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Be a Renaissance man

I would like to extend my heartfelt congratulations to all UIC graduates on this special day in your lives. It’s a pity that I can’t be there in person to share this joyous occasion with you all, but I am pleased to be able to mark it with this address.

Despite the lingering effects of the pandemic, you have all done extremely well to adapt to new modes of learning and attain excellence during such a difficult time. The skills you have learnt during this period will stand you in good stead. They will help you when you come across challenging moments in the future, and I’m sure you’ll never forget the circumstances under which you graduated.

It has been a unique time, but thanks to the strength of the nation and our people, we have managed to weather the storm better than anyone else in the world. As China has roared back to life, it is perhaps an opportune time for us to reflect on what lessons we should have learnt from this unprecedented challenge.

I am sure by now, you all know too well that things don’t always work out as expected. The pandemic has also illuminated interesting parts of our character of which we may be unaware, in other words, the dark side of our personality.

At the beginning of the outbreak, when words like “Covid-19” and “lockdown” were fresh entries into our lexicons, our survival instincts were activated. We have all got used to very comfortable and safe lives, but all of a sudden there was a scramble for masks and daily necessities, and social media was flooded with pictures of empty shelves in supermarkets. Thanks to the growth and economic development that we have all experienced, the privileged modern man and our affluent societies have forgotten the hardships that our ancestors endured, and all of a sudden, we were confronted with an unfamiliar sensation as we strove to protect ourselves and our loved ones.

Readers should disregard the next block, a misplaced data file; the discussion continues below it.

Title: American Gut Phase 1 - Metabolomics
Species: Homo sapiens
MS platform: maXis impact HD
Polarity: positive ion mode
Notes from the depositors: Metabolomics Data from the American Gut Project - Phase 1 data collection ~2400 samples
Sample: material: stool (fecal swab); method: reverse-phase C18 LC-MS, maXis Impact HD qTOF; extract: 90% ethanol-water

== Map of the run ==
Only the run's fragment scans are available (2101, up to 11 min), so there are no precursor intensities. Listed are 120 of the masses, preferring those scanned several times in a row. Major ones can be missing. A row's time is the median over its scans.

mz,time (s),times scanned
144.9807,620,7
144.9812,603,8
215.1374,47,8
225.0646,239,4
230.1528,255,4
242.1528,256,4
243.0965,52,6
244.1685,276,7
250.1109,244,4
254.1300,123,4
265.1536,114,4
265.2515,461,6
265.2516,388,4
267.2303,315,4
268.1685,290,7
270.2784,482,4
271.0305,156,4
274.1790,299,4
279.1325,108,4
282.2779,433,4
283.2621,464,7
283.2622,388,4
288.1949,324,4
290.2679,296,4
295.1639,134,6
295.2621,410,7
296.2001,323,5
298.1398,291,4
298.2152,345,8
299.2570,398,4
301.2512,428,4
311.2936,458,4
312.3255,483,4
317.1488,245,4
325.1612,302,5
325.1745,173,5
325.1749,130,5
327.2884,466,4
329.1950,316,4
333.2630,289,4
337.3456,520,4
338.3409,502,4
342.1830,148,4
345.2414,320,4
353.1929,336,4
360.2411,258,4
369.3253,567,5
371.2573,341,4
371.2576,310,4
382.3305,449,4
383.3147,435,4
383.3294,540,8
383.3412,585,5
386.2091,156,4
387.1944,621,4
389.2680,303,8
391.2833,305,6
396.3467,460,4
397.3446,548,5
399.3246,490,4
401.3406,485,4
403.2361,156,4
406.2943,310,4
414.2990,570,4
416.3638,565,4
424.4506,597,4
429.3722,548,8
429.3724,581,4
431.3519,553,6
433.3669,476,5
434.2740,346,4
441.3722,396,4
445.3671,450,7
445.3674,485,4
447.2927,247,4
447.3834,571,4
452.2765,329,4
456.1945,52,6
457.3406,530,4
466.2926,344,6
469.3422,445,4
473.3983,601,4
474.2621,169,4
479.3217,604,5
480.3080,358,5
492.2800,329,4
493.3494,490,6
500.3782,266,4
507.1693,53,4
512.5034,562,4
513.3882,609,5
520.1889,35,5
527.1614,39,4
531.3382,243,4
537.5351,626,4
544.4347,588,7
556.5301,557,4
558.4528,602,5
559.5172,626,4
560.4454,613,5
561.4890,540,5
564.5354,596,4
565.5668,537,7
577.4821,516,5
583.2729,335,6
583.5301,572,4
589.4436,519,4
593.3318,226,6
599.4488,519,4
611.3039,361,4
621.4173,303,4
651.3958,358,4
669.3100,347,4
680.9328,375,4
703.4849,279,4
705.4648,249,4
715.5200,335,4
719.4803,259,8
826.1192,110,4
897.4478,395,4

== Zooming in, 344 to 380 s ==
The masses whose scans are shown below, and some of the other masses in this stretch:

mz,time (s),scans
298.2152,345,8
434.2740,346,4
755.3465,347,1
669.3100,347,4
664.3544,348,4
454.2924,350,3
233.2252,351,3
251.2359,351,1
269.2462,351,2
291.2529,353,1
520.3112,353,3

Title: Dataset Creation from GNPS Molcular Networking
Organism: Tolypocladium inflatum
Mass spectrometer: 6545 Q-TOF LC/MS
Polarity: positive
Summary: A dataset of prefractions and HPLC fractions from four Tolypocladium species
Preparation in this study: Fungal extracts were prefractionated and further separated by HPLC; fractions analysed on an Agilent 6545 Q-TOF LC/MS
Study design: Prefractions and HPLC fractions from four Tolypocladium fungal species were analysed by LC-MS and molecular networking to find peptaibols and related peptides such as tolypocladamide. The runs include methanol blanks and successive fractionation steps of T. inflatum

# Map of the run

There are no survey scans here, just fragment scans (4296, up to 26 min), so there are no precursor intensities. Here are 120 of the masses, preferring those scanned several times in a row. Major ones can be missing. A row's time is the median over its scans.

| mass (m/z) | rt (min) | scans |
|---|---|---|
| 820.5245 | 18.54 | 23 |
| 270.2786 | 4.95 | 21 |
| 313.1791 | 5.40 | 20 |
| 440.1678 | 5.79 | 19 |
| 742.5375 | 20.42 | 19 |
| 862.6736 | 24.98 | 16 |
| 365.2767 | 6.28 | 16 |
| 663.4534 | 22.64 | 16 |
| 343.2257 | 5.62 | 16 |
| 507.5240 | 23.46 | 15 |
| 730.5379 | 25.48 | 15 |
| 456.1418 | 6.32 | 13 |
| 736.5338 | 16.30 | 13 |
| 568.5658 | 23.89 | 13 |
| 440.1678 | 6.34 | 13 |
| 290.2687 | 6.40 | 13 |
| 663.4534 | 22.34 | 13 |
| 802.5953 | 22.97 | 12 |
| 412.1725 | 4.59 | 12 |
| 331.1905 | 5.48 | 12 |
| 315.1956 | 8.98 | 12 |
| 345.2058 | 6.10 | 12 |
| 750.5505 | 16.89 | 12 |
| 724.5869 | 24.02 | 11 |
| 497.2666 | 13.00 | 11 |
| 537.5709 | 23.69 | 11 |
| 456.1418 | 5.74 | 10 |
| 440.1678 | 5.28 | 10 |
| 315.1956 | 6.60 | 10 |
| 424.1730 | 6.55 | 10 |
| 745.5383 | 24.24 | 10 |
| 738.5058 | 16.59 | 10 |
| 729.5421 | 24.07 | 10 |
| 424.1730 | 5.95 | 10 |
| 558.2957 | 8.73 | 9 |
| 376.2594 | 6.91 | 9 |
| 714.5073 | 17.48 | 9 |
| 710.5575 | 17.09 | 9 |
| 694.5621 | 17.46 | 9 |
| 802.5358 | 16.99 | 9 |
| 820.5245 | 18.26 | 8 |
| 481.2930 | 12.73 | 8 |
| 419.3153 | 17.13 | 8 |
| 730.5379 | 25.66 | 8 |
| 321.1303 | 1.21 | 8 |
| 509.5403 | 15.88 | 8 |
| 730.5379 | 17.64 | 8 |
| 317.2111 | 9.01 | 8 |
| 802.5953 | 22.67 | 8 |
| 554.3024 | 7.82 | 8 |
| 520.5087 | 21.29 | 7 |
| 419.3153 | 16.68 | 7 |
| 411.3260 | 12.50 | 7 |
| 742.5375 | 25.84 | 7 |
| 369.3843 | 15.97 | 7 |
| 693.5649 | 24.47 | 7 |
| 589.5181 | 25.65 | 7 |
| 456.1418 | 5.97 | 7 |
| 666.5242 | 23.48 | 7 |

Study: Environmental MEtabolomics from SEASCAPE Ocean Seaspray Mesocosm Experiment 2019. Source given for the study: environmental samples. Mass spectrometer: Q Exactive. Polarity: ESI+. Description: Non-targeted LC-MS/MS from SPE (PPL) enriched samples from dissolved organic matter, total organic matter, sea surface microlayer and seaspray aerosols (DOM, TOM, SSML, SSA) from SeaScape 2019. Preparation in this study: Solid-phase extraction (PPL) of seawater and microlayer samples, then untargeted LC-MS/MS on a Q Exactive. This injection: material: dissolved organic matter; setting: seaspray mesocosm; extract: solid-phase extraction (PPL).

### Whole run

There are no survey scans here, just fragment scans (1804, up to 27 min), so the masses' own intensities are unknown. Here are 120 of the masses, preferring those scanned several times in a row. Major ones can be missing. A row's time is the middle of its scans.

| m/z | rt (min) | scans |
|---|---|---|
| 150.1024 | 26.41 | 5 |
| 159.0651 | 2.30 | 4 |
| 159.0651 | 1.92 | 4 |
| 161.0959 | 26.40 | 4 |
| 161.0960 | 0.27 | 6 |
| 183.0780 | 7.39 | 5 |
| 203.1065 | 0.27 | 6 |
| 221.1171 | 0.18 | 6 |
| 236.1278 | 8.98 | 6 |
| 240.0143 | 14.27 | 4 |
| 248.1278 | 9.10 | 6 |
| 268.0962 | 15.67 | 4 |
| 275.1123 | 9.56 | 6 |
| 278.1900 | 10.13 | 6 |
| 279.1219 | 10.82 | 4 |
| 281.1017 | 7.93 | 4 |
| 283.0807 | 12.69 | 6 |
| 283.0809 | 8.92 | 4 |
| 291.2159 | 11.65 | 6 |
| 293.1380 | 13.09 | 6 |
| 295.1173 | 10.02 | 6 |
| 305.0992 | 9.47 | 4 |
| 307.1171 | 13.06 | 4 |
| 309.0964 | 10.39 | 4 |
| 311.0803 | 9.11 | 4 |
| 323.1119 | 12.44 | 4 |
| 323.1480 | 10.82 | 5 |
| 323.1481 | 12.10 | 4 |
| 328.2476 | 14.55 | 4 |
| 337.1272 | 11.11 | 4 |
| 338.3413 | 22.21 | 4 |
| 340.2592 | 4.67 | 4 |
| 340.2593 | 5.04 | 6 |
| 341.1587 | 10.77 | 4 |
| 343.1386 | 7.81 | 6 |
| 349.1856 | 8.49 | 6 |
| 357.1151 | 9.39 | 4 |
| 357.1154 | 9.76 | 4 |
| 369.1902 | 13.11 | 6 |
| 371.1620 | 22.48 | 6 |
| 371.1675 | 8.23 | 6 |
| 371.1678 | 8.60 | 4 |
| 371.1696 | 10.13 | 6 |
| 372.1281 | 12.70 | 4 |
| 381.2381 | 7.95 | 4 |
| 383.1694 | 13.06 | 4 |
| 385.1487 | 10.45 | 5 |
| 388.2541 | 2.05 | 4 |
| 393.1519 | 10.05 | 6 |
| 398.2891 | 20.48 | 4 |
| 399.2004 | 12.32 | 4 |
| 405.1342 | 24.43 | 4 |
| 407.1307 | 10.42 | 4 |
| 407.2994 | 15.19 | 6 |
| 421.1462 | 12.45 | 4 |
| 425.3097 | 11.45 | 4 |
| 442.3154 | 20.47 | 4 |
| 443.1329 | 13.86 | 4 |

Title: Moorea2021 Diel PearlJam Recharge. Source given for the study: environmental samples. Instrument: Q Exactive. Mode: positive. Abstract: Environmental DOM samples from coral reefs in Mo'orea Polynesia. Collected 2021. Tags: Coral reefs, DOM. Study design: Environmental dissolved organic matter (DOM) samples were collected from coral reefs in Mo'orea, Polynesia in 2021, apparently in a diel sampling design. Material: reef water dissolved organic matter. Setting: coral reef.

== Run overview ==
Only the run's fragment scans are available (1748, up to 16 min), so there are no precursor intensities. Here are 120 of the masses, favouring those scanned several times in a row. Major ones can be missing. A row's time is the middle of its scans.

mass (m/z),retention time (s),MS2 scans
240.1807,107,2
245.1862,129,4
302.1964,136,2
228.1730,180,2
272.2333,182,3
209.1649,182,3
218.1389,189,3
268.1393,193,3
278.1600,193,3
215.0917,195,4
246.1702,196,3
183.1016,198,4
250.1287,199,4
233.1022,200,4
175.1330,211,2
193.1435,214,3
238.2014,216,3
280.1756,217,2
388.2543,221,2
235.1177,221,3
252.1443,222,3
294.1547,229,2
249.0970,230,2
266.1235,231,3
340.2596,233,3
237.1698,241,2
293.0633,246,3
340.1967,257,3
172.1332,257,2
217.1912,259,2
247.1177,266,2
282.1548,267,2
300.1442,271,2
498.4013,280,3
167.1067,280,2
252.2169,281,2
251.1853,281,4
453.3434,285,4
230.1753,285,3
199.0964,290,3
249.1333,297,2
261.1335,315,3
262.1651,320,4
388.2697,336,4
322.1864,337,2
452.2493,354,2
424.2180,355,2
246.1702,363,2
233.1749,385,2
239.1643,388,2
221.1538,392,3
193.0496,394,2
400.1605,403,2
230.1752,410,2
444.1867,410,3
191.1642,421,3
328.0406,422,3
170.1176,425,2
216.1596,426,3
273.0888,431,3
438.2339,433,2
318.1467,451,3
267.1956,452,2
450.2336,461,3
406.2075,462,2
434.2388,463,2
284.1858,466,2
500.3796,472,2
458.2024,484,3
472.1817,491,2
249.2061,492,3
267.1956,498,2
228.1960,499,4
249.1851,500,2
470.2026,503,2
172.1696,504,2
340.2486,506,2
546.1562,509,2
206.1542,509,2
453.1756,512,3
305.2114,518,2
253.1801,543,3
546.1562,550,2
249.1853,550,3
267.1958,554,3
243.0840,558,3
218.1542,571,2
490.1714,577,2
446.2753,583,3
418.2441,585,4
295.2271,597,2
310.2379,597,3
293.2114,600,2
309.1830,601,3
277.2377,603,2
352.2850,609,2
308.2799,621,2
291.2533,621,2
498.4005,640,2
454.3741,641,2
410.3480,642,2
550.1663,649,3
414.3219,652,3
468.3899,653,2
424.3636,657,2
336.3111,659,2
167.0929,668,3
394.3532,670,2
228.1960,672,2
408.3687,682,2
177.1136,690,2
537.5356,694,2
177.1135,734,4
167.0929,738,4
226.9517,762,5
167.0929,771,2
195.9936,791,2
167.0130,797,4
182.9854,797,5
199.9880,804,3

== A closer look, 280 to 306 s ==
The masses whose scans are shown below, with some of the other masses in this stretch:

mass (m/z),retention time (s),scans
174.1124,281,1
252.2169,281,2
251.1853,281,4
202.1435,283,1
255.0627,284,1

On the other hand, challenging moments also bring out the kindness and nobility in us and the idea of “love thy neighbour”. At the beginning of the outbreak, BU students and colleagues collected masks when they didn’t even have enough themselves, and they handed them out to the needy. Many citizens also helped people they didn’t know by sharing necessities. In many ways, it brought the best out of people and showed the strength of society at a critical moment.

It may also have dawned on you that your philosophy classes on utilitarianism and Kantianism are not just abstract concepts stuck on the page. The pandemic has actually brought them to life! At times, we saw people in various countries around the world being confronted with difficult decisions.

When there were an inadequate number of masks, ventilators, medicines and vaccines, medical professionals had to ask themselves tough ethical questions around who to treat and save.  In places where the virus is largely under control, we are morally obliged to get vaccinated for the sake of the community, but at the same time, many are struggling with the decision due to concerns for personal health and safety.